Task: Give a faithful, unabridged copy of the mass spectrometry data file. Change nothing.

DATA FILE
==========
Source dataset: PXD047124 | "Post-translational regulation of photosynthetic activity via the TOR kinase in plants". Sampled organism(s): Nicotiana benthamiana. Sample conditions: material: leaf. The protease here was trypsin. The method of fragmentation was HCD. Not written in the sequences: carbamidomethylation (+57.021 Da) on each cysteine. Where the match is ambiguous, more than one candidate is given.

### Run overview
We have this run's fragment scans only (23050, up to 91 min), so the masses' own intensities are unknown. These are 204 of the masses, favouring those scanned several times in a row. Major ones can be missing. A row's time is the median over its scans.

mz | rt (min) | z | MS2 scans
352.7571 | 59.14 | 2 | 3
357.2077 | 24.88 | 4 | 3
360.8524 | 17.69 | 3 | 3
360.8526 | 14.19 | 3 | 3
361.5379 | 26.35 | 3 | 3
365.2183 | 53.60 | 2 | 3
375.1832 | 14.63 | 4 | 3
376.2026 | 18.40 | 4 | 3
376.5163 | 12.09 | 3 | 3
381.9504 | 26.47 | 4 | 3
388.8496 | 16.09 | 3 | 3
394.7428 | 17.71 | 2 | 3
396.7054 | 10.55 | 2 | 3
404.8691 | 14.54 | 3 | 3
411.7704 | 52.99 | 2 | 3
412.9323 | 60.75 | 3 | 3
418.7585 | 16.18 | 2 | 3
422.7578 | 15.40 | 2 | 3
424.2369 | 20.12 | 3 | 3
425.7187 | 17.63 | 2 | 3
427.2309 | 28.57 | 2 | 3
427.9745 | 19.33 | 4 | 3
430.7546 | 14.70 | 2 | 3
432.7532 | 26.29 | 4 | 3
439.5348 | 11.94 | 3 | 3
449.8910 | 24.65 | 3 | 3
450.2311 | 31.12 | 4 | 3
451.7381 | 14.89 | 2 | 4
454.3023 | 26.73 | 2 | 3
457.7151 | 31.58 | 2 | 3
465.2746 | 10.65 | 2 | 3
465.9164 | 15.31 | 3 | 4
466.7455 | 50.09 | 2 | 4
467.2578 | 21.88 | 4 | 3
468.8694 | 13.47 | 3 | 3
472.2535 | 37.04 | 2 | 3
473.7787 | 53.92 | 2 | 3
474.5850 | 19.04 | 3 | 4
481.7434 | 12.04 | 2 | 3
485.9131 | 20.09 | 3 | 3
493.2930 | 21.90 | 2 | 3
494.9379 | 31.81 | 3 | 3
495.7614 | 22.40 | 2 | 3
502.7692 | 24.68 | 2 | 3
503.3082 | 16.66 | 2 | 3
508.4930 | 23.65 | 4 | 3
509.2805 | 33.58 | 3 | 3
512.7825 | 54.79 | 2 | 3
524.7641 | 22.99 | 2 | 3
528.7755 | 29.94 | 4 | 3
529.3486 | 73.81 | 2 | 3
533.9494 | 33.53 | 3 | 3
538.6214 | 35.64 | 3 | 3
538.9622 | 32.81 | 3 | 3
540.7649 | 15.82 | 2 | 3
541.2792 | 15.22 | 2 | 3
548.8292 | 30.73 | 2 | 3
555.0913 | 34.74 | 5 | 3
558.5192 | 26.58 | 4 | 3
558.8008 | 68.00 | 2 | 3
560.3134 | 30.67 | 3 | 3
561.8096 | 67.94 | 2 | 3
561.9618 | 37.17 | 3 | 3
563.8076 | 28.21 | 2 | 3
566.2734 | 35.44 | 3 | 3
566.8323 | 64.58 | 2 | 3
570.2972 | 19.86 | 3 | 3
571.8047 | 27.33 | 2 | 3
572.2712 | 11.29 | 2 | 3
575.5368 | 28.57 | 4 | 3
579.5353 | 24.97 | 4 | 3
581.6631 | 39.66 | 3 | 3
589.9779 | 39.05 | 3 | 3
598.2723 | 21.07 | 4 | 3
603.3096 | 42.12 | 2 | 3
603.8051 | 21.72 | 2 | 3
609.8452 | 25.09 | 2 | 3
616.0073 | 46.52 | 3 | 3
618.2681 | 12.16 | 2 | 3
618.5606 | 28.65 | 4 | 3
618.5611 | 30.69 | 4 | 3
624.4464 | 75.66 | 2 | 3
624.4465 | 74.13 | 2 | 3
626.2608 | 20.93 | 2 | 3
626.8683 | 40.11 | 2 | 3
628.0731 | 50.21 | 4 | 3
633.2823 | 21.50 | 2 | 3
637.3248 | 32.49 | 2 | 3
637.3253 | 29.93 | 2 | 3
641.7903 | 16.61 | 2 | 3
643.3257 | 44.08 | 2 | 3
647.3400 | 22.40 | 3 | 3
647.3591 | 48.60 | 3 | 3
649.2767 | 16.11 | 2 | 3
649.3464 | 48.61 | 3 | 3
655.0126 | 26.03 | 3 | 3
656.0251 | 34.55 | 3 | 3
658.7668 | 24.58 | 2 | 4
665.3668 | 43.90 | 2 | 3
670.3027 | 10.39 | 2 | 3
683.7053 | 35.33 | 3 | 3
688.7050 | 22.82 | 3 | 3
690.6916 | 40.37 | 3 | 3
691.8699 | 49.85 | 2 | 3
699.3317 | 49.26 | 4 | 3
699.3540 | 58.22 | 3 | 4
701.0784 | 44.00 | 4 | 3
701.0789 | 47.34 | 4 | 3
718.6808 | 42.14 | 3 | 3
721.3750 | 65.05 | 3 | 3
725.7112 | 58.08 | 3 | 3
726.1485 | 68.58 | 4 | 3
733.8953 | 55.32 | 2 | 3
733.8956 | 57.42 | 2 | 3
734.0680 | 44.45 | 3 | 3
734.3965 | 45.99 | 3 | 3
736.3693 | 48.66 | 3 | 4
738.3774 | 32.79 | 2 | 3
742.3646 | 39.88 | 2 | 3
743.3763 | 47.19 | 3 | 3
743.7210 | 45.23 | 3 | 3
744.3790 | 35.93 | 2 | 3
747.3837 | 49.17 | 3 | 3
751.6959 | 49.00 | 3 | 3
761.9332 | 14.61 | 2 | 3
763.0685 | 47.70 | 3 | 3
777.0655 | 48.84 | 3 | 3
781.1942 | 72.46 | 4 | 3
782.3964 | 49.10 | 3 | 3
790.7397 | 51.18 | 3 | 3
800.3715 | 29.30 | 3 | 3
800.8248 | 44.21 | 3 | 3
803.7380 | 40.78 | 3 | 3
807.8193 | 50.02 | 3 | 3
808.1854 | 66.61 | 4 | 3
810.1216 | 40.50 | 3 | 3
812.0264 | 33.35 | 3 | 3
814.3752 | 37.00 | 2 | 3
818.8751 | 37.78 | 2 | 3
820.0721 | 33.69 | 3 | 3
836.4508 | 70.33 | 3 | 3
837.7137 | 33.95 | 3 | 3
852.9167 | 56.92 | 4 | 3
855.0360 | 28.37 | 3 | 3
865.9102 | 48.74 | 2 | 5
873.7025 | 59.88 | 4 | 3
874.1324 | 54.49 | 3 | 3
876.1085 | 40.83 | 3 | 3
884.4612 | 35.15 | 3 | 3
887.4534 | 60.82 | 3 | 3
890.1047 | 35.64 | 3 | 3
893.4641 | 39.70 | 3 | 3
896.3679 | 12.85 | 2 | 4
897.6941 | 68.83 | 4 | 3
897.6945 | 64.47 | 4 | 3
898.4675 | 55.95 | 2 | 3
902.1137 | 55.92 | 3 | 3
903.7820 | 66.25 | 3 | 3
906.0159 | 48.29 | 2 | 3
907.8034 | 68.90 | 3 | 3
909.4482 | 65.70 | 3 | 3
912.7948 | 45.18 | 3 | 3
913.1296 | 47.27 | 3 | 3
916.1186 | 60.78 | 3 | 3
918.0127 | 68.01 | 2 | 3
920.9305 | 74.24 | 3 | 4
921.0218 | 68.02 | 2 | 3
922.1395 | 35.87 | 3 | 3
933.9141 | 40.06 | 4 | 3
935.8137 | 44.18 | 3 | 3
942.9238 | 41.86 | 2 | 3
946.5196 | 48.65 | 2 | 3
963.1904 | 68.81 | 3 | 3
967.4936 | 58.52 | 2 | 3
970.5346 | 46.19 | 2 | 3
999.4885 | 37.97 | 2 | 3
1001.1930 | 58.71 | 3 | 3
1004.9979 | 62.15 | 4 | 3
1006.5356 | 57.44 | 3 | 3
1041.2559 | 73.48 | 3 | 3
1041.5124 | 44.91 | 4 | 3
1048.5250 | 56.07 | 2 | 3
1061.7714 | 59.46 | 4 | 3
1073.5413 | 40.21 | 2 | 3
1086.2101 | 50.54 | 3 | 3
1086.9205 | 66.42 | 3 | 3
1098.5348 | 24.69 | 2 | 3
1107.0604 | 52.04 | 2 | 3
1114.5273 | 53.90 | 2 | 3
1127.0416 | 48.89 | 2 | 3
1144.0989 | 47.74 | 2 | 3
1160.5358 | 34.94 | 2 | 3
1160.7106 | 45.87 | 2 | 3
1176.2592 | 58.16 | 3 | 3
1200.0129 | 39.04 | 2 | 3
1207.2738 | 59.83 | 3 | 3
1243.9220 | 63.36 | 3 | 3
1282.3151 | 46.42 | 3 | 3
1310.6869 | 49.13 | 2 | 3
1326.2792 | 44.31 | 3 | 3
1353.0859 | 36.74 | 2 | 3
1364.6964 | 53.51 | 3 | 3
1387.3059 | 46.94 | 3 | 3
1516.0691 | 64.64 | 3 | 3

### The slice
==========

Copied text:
Source dataset: PXD047124 | "Post-translational regulation of photosynthetic activity via the TOR kinase in plants". Sampled organism(s): Nicotiana benthamiana. Sample conditions: material: leaf. The protease here was trypsin. The method of fragmentation was HCD. Not written in the sequences: carbamidomethylation (+57.021 Da) on each cysteine. Where the match is ambiguous, more than one candidate is given.

### Run overview
We have this run's fragment scans only (23050, up to 91 min), so the masses' own intensities are unknown. These are 204 of the masses, favouring those scanned several times in a row. Major ones can be missing. A row's time is the median over its scans.

mz | rt (min) | z | MS2 scans
352.7571 | 59.14 | 2 | 3
357.2077 | 24.88 | 4 | 3
360.8524 | 17.69 | 3 | 3
360.8526 | 14.19 | 3 | 3
361.5379 | 26.35 | 3 | 3
365.2183 | 53.60 | 2 | 3
375.1832 | 14.63 | 4 | 3
376.2026 | 18.40 | 4 | 3
376.5163 | 12.09 | 3 | 3
381.9504 | 26.47 | 4 | 3
388.8496 | 16.09 | 3 | 3
394.7428 | 17.71 | 2 | 3
396.7054 | 10.55 | 2 | 3
404.8691 | 14.54 | 3 | 3
411.7704 | 52.99 | 2 | 3
412.9323 | 60.75 | 3 | 3
418.7585 | 16.18 | 2 | 3
422.7578 | 15.40 | 2 | 3
424.2369 | 20.12 | 3 | 3
425.7187 | 17.63 | 2 | 3
427.2309 | 28.57 | 2 | 3
427.9745 | 19.33 | 4 | 3
430.7546 | 14.70 | 2 | 3
432.7532 | 26.29 | 4 | 3
439.5348 | 11.94 | 3 | 3
449.8910 | 24.65 | 3 | 3
450.2311 | 31.12 | 4 | 3
451.7381 | 14.89 | 2 | 4
454.3023 | 26.73 | 2 | 3
457.7151 | 31.58 | 2 | 3
465.2746 | 10.65 | 2 | 3
465.9164 | 15.31 | 3 | 4
466.7455 | 50.09 | 2 | 4
467.2578 | 21.88 | 4 | 3
468.8694 | 13.47 | 3 | 3
472.2535 | 37.04 | 2 | 3
473.7787 | 53.92 | 2 | 3
474.5850 | 19.04 | 3 | 4
481.7434 | 12.04 | 2 | 3
485.9131 | 20.09 | 3 | 3
493.2930 | 21.90 | 2 | 3
494.9379 | 31.81 | 3 | 3
495.7614 | 22.40 | 2 | 3
502.7692 | 24.68 | 2 | 3
503.3082 | 16.66 | 2 | 3
508.4930 | 23.65 | 4 | 3
509.2805 | 33.58 | 3 | 3
512.7825 | 54.79 | 2 | 3
524.7641 | 22.99 | 2 | 3
528.7755 | 29.94 | 4 | 3
529.3486 | 73.81 | 2 | 3
533.9494 | 33.53 | 3 | 3
538.6214 | 35.64 | 3 | 3
538.9622 | 32.81 | 3 | 3
540.7649 | 15.82 | 2 | 3
541.2792 | 15.22 | 2 | 3
548.8292 | 30.73 | 2 | 3
555.0913 | 34.74 | 5 | 3
558.5192 | 26.58 | 4 | 3
558.8008 | 68.00 | 2 | 3
560.3134 | 30.67 | 3 | 3
561.8096 | 67.94 | 2 | 3
561.9618 | 37.17 | 3 | 3
563.8076 | 28.21 | 2 | 3
566.2734 | 35.44 | 3 | 3
566.8323 | 64.58 | 2 | 3
570.2972 | 19.86 | 3 | 3
571.8047 | 27.33 | 2 | 3
572.2712 | 11.29 | 2 | 3
575.5368 | 28.57 | 4 | 3
579.5353 | 24.97 | 4 | 3
581.6631 | 39.66 | 3 | 3
589.9779 | 39.05 | 3 | 3
598.2723 | 21.07 | 4 | 3
603.3096 | 42.12 | 2 | 3
603.8051 | 21.72 | 2 | 3
609.8452 | 25.09 | 2 | 3
616.0073 | 46.52 | 3 | 3
618.2681 | 12.16 | 2 | 3
618.5606 | 28.65 | 4 | 3
618.5611 | 30.69 | 4 | 3
624.4464 | 75.66 | 2 | 3
624.4465 | 74.13 | 2 | 3
626.2608 | 20.93 | 2 | 3
626.8683 | 40.11 | 2 | 3
628.0731 | 50.21 | 4 | 3
633.2823 | 21.50 | 2 | 3
637.3248 | 32.49 | 2 | 3
637.3253 | 29.93 | 2 | 3
641.7903 | 16.61 | 2 | 3
643.3257 | 44.08 | 2 | 3
647.3400 | 22.40 | 3 | 3
647.3591 | 48.60 | 3 | 3
649.2767 | 16.11 | 2 | 3
649.3464 | 48.61 | 3 | 3
655.0126 | 26.03 | 3 | 3
656.0251 | 34.55 | 3 | 3
658.7668 | 24.58 | 2 | 4
665.3668 | 43.90 | 2 | 3
670.3027 | 10.39 | 2 | 3
683.7053 | 35.33 | 3 | 3
688.7050 | 22.82 | 3 | 3
690.6916 | 40.37 | 3 | 3
691.8699 | 49.85 | 2 | 3
699.3317 | 49.26 | 4 | 3
699.3540 | 58.22 | 3 | 4
701.0784 | 44.00 | 4 | 3
701.0789 | 47.34 | 4 | 3
718.6808 | 42.14 | 3 | 3
721.3750 | 65.05 | 3 | 3
725.7112 | 58.08 | 3 | 3
726.1485 | 68.58 | 4 | 3
733.8953 | 55.32 | 2 | 3
733.8956 | 57.42 | 2 | 3
734.0680 | 44.45 | 3 | 3
734.3965 | 45.99 | 3 | 3
736.3693 | 48.66 | 3 | 4
738.3774 | 32.79 | 2 | 3
742.3646 | 39.88 | 2 | 3
743.3763 | 47.19 | 3 | 3
743.7210 | 45.23 | 3 | 3
744.3790 | 35.93 | 2 | 3
747.3837 | 49.17 | 3 | 3
751.6959 | 49.00 | 3 | 3
761.9332 | 14.61 | 2 | 3
763.0685 | 47.70 | 3 | 3
777.0655 | 48.84 | 3 | 3
781.1942 | 72.46 | 4 | 3
782.3964 | 49.10 | 3 | 3
790.7397 | 51.18 | 3 | 3
800.3715 | 29.30 | 3 | 3
800.8248 | 44.21 | 3 | 3
803.7380 | 40.78 | 3 | 3
807.8193 | 50.02 | 3 | 3
808.1854 | 66.61 | 4 | 3
810.1216 | 40.50 | 3 | 3
812.0264 | 33.35 | 3 | 3
814.3752 | 37.00 | 2 | 3
818.8751 | 37.78 | 2 | 3
820.0721 | 33.69 | 3 | 3
836.4508 | 70.33 | 3 | 3
837.7137 | 33.95 | 3 | 3
852.9167 | 56.92 | 4 | 3
855.0360 | 28.37 | 3 | 3
865.9102 | 48.74 | 2 | 5
873.7025 | 59.88 | 4 | 3
874.1324 | 54.49 | 3 | 3
876.1085 | 40.83 | 3 | 3
884.4612 | 35.15 | 3 | 3
887.4534 | 60.82 | 3 | 3
890.1047 | 35.64 | 3 | 3
893.4641 | 39.70 | 3 | 3
896.3679 | 12.85 | 2 | 4
897.6941 | 68.83 | 4 | 3
897.6945 | 64.47 | 4 | 3
898.4675 | 55.95 | 2 | 3
902.1137 | 55.92 | 3 | 3
903.7820 | 66.25 | 3 | 3
906.0159 | 48.29 | 2 | 3
907.8034 | 68.90 | 3 | 3
909.4482 | 65.70 | 3 | 3
912.7948 | 45.18 | 3 | 3
913.1296 | 47.27 | 3 | 3
916.1186 | 60.78 | 3 | 3
918.0127 | 68.01 | 2 | 3
920.9305 | 74.24 | 3 | 4
921.0218 | 68.02 | 2 | 3
922.1395 | 35.87 | 3 | 3
933.9141 | 40.06 | 4 | 3
935.8137 | 44.18 | 3 | 3
942.9238 | 41.86 | 2 | 3
946.5196 | 48.65 | 2 | 3
963.1904 | 68.81 | 3 | 3
967.4936 | 58.52 | 2 | 3
970.5346 | 46.19 | 2 | 3
999.4885 | 37.97 | 2 | 3
1001.1930 | 58.71 | 3 | 3
1004.9979 | 62.15 | 4 | 3
1006.5356 | 57.44 | 3 | 3
1041.2559 | 73.48 | 3 | 3
1041.5124 | 44.91 | 4 | 3
1048.5250 | 56.07 | 2 | 3
1061.7714 | 59.46 | 4 | 3
1073.5413 | 40.21 | 2 | 3
1086.2101 | 50.54 | 3 | 3
1086.9205 | 66.42 | 3 | 3
1098.5348 | 24.69 | 2 | 3
1107.0604 | 52.04 | 2 | 3
1114.5273 | 53.90 | 2 | 3
1127.0416 | 48.89 | 2 | 3
1144.0989 | 47.74 | 2 | 3
1160.5358 | 34.94 | 2 | 3
1160.7106 | 45.87 | 2 | 3
1176.2592 | 58.16 | 3 | 3
1200.0129 | 39.04 | 2 | 3
1207.2738 | 59.83 | 3 | 3
1243.9220 | 63.36 | 3 | 3
1282.3151 | 46.42 | 3 | 3
1310.6869 | 49.13 | 2 | 3
1326.2792 | 44.31 | 3 | 3
1353.0859 | 36.74 | 2 | 3
1364.6964 | 53.51 | 3 | 3
1387.3059 | 46.94 | 3 | 3
1516.0691 | 64.64 | 3 | 3

### The slice